Environmental management cost
This can be done at the corporate level, but can also be taken further to directly address cost centers and production processes or even down to specific machinery ND products. It would then become the task of process technicians and not necessarily accountants to tackle and trace the necessary data. EMMA, Environmental management accounting represents a combined approach which provides for the transition of data from financial accounting, cost accounting and material flow balances to increase material efficiency, reduce environmental impact and risk and reduce costs of environmental protection. EMMA is performed by private or public corporations, but not nations, and has a financial as well as physical component.
EMMA metrics for internal decision-making include OTOH: physical metrics for material and energy consumption, flows, and final disposal, and monetarists metrics for costs, savings, and revenues related to activities with a potential environmental impact. Key application fields for the use of EMMA data are: t Assessment of annual environmental costs/expenditures; Product pricing; Budgeting; Investment appraisal, calculating investment options; Calculating costs and savings of environmental projects; Design and implementation of environmental management systems; Environmental performance evaluation, indicators and benchmarking; Setting quantified performance targets;
Cleaner production and Geodesics projects; External disclosure of environmental expenditures, investments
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The fact that environmental costs are not fully recorded often leads to distorted calculations for improvement options and achieved savings. Environment protection projects, aiming to prevent emissions and waste at the source (avoidance option) by better utilizing raw and auxiliary materials and requiring less (harmful) operating materials are not agonized and implemented. The economic and ecological advantages to be derived from such measures are not used. The people in charge are often not aware that producing waste and emissions is usually more expensive than disposing of them. Experience shows that the environmental manager rarely has access to the actual cost accounting documents of the company and is only aware of a tiny fraction of the aggregate environmental costs.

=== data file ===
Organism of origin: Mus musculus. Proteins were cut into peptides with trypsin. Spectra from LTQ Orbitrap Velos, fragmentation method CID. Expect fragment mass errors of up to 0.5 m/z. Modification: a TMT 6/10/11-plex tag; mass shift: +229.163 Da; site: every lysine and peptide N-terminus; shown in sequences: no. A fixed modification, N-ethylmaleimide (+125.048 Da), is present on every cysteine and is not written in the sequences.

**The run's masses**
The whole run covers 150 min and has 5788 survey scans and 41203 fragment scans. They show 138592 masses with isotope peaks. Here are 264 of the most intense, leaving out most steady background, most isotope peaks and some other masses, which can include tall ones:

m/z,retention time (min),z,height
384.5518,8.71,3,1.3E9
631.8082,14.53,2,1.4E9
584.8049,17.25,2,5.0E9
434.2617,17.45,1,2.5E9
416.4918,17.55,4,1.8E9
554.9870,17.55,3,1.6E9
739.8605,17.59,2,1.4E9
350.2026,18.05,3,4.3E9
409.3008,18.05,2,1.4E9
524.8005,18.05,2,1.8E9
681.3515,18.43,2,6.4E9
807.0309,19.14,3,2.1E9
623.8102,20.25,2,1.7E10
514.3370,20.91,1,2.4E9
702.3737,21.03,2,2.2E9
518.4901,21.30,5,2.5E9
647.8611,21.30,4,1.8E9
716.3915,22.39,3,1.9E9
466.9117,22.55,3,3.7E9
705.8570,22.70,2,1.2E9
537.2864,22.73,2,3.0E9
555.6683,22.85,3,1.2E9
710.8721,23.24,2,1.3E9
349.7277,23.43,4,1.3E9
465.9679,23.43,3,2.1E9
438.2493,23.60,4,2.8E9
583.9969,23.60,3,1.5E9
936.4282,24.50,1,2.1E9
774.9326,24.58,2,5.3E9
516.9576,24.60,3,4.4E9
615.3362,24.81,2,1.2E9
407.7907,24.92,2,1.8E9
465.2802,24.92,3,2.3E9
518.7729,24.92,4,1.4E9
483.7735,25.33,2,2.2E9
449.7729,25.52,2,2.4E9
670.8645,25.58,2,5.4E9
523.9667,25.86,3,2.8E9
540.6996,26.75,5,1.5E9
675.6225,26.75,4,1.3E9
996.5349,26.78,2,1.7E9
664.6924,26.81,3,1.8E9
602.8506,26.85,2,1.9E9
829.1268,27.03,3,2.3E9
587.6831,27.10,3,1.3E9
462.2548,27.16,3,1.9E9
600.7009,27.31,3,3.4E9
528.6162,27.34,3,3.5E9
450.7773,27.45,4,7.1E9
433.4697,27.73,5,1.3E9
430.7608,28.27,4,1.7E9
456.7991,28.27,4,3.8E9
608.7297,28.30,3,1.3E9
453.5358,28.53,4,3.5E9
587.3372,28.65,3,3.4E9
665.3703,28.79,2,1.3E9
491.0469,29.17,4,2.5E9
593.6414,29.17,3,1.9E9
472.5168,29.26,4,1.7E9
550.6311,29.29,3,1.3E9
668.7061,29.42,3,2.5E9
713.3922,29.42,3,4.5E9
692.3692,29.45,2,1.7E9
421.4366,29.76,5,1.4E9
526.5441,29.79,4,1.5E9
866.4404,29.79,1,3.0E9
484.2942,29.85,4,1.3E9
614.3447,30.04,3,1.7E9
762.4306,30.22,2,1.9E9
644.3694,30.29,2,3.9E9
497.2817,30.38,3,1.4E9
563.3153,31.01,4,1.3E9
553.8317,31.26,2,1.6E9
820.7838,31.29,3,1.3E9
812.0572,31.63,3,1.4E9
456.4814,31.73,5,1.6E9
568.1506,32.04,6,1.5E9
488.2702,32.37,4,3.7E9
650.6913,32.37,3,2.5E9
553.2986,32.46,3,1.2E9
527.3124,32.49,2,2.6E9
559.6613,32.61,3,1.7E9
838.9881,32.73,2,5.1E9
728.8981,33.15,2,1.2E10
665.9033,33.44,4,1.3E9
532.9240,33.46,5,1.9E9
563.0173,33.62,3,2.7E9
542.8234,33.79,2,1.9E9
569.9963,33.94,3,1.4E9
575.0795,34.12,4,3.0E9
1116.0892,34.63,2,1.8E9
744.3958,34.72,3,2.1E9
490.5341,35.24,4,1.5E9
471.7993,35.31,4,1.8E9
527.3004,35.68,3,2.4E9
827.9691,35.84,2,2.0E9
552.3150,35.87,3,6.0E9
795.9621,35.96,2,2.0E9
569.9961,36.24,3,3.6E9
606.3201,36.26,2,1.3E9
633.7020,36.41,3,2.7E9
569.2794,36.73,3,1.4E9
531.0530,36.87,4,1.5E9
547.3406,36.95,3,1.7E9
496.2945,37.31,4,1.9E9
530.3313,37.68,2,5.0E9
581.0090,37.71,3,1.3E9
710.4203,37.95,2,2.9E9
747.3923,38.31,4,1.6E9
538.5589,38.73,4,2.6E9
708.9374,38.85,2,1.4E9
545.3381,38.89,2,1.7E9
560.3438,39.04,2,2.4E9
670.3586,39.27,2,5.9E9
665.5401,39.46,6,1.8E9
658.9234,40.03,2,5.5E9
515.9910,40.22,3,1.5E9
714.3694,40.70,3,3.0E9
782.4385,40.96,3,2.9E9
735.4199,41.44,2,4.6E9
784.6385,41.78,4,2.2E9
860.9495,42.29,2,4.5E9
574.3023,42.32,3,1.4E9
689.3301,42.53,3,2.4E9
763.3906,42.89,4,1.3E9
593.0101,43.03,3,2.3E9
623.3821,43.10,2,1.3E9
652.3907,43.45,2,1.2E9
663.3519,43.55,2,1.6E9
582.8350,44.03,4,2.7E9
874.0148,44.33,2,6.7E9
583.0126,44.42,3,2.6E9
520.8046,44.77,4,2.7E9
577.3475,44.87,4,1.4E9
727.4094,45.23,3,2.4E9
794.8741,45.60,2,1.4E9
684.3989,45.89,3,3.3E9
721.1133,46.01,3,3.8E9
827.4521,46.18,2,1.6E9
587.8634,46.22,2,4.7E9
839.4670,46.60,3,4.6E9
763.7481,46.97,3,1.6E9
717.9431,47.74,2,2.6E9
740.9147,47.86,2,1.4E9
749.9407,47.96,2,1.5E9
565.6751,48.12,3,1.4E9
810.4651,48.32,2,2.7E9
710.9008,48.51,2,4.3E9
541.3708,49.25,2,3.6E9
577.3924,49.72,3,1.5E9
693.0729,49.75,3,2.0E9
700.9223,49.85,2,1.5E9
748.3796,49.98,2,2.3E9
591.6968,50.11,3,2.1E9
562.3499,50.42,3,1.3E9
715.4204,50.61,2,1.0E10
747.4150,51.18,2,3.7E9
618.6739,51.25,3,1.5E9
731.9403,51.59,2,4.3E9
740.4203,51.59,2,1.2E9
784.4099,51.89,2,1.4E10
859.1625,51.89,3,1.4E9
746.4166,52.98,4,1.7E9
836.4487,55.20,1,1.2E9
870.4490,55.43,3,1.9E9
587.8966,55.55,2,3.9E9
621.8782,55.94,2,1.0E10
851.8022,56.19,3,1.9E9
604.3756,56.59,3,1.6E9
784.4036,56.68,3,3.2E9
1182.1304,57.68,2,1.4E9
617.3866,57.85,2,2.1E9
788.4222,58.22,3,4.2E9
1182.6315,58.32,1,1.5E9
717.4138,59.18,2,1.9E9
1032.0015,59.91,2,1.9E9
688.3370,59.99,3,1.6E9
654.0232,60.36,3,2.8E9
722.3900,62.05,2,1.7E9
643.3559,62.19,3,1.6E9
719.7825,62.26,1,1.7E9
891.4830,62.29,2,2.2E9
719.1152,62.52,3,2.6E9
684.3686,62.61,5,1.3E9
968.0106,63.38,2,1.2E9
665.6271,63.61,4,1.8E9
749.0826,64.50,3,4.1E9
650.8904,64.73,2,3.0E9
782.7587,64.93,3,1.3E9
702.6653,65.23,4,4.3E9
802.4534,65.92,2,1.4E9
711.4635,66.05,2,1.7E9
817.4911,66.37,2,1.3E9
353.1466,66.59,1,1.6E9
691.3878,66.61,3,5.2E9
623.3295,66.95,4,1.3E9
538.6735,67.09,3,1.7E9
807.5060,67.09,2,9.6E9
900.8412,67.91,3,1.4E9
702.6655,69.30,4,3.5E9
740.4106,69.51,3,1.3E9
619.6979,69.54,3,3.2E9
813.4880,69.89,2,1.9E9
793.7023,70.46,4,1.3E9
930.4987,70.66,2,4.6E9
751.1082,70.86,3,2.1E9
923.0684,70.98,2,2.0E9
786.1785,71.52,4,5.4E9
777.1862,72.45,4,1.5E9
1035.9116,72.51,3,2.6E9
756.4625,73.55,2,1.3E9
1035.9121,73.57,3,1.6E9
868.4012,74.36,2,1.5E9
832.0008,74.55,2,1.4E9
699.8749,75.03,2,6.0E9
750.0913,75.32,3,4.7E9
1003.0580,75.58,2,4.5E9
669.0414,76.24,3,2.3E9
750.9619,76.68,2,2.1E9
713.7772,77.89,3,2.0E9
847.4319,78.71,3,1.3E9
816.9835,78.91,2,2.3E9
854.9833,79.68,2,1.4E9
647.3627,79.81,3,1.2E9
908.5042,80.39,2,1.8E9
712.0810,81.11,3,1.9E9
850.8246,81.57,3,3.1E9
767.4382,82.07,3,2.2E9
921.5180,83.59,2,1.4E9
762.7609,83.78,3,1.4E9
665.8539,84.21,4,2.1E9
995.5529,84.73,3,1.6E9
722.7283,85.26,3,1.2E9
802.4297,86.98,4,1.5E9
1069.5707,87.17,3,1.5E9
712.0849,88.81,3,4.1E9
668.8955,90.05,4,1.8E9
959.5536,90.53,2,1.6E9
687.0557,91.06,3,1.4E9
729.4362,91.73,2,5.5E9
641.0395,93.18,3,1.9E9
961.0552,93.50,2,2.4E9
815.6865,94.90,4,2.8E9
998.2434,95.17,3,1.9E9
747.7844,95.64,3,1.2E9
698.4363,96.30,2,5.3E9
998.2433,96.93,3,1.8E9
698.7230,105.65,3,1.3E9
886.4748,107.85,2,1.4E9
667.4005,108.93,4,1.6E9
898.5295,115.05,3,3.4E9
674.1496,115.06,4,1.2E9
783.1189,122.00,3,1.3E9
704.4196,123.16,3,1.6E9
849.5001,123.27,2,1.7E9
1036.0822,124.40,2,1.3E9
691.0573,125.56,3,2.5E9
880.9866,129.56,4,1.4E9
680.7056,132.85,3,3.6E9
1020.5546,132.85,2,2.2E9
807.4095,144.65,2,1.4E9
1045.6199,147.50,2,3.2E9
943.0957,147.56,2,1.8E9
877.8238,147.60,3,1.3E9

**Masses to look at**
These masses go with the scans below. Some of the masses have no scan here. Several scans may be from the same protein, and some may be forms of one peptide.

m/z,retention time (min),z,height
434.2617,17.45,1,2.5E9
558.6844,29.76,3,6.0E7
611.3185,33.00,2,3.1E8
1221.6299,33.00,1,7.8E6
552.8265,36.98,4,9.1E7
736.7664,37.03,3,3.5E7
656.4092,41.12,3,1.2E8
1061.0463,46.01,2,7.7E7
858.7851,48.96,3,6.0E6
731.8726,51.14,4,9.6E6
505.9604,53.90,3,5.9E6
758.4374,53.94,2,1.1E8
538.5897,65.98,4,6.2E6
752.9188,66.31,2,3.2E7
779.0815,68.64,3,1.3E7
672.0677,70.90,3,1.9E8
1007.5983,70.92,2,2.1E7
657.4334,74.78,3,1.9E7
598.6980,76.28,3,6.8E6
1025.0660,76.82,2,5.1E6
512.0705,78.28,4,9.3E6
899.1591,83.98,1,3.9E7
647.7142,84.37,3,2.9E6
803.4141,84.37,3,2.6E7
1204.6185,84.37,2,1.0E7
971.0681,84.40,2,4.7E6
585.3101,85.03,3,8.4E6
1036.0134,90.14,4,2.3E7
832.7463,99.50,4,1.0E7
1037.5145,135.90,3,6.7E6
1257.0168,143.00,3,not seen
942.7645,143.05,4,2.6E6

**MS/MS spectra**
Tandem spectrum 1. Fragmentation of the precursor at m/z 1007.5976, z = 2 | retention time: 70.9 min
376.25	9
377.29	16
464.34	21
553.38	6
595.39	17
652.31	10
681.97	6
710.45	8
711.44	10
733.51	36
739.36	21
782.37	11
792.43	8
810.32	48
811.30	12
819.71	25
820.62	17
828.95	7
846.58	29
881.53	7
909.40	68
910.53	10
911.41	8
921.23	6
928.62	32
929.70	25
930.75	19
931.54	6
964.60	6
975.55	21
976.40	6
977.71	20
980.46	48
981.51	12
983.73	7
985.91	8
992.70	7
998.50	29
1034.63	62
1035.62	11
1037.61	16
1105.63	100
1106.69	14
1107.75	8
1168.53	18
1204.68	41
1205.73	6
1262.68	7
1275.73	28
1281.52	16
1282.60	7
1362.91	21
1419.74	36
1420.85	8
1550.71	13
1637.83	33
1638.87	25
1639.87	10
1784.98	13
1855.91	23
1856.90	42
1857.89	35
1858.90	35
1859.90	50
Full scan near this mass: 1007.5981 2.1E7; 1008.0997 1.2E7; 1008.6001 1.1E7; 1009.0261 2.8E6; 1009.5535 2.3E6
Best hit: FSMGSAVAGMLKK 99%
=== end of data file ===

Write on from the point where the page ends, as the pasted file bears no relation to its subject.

On the other hand, the controller has most of the information but is unable to separate the environmental part without further guidance. In addition, he or she is emitted to thinking within the framework of existing accounts. Thus, the two departments tend to have a severe communication problem. In conventional cost accounting, the aggregation of environmental and non-environmental costs in overhead accounts results in their being “hidden” from management. There is substantial evidence that management tends to underestimate the extent and growth of such costs. By identifying, assessing and allocating environmental costs, EMMA allows management to identify opportunities for cost savings and to actually calculate cost savings of performed projects and investments.
Prime examples are the savings that can result by replacing toxic organic solvents by non-toxic substitutes, thus eliminating the high and growing costs of regulatory reporting, hazardous waste handling and other costs associated with the use of toxic materials. Many other examples deal with more efficient material use, highlighting the fact that waste is expensive not because of disposal fees but because of the wasted material purchase external costs and relate to all costs incurred in relation to environmental damage and protection. Environmental protection costs include sots for prevention, disposal, planning, control, shifting actions and damage repair that can occur in companies, governments or people (VIVID, 20002). The book only deals with corporate environmental costs.
In this analysis external costs, which result from corporate activities but are not internalized via regulations and prices, are not considered. It is the role of governments to apply political instruments such as CEO-taxes and emission control regulations in order to enforce the ‘polluter pays’ principle and thus to integrate external costs into corporate calculations. What then are corporate environmental sots? Costs incurred to deal with contaminated sites, effluent control technologies and waste disposal may first come to mind. Measures for environmental protection comprise all activities taken for legal compliance, compliance with own commitments or voluntary initiatives.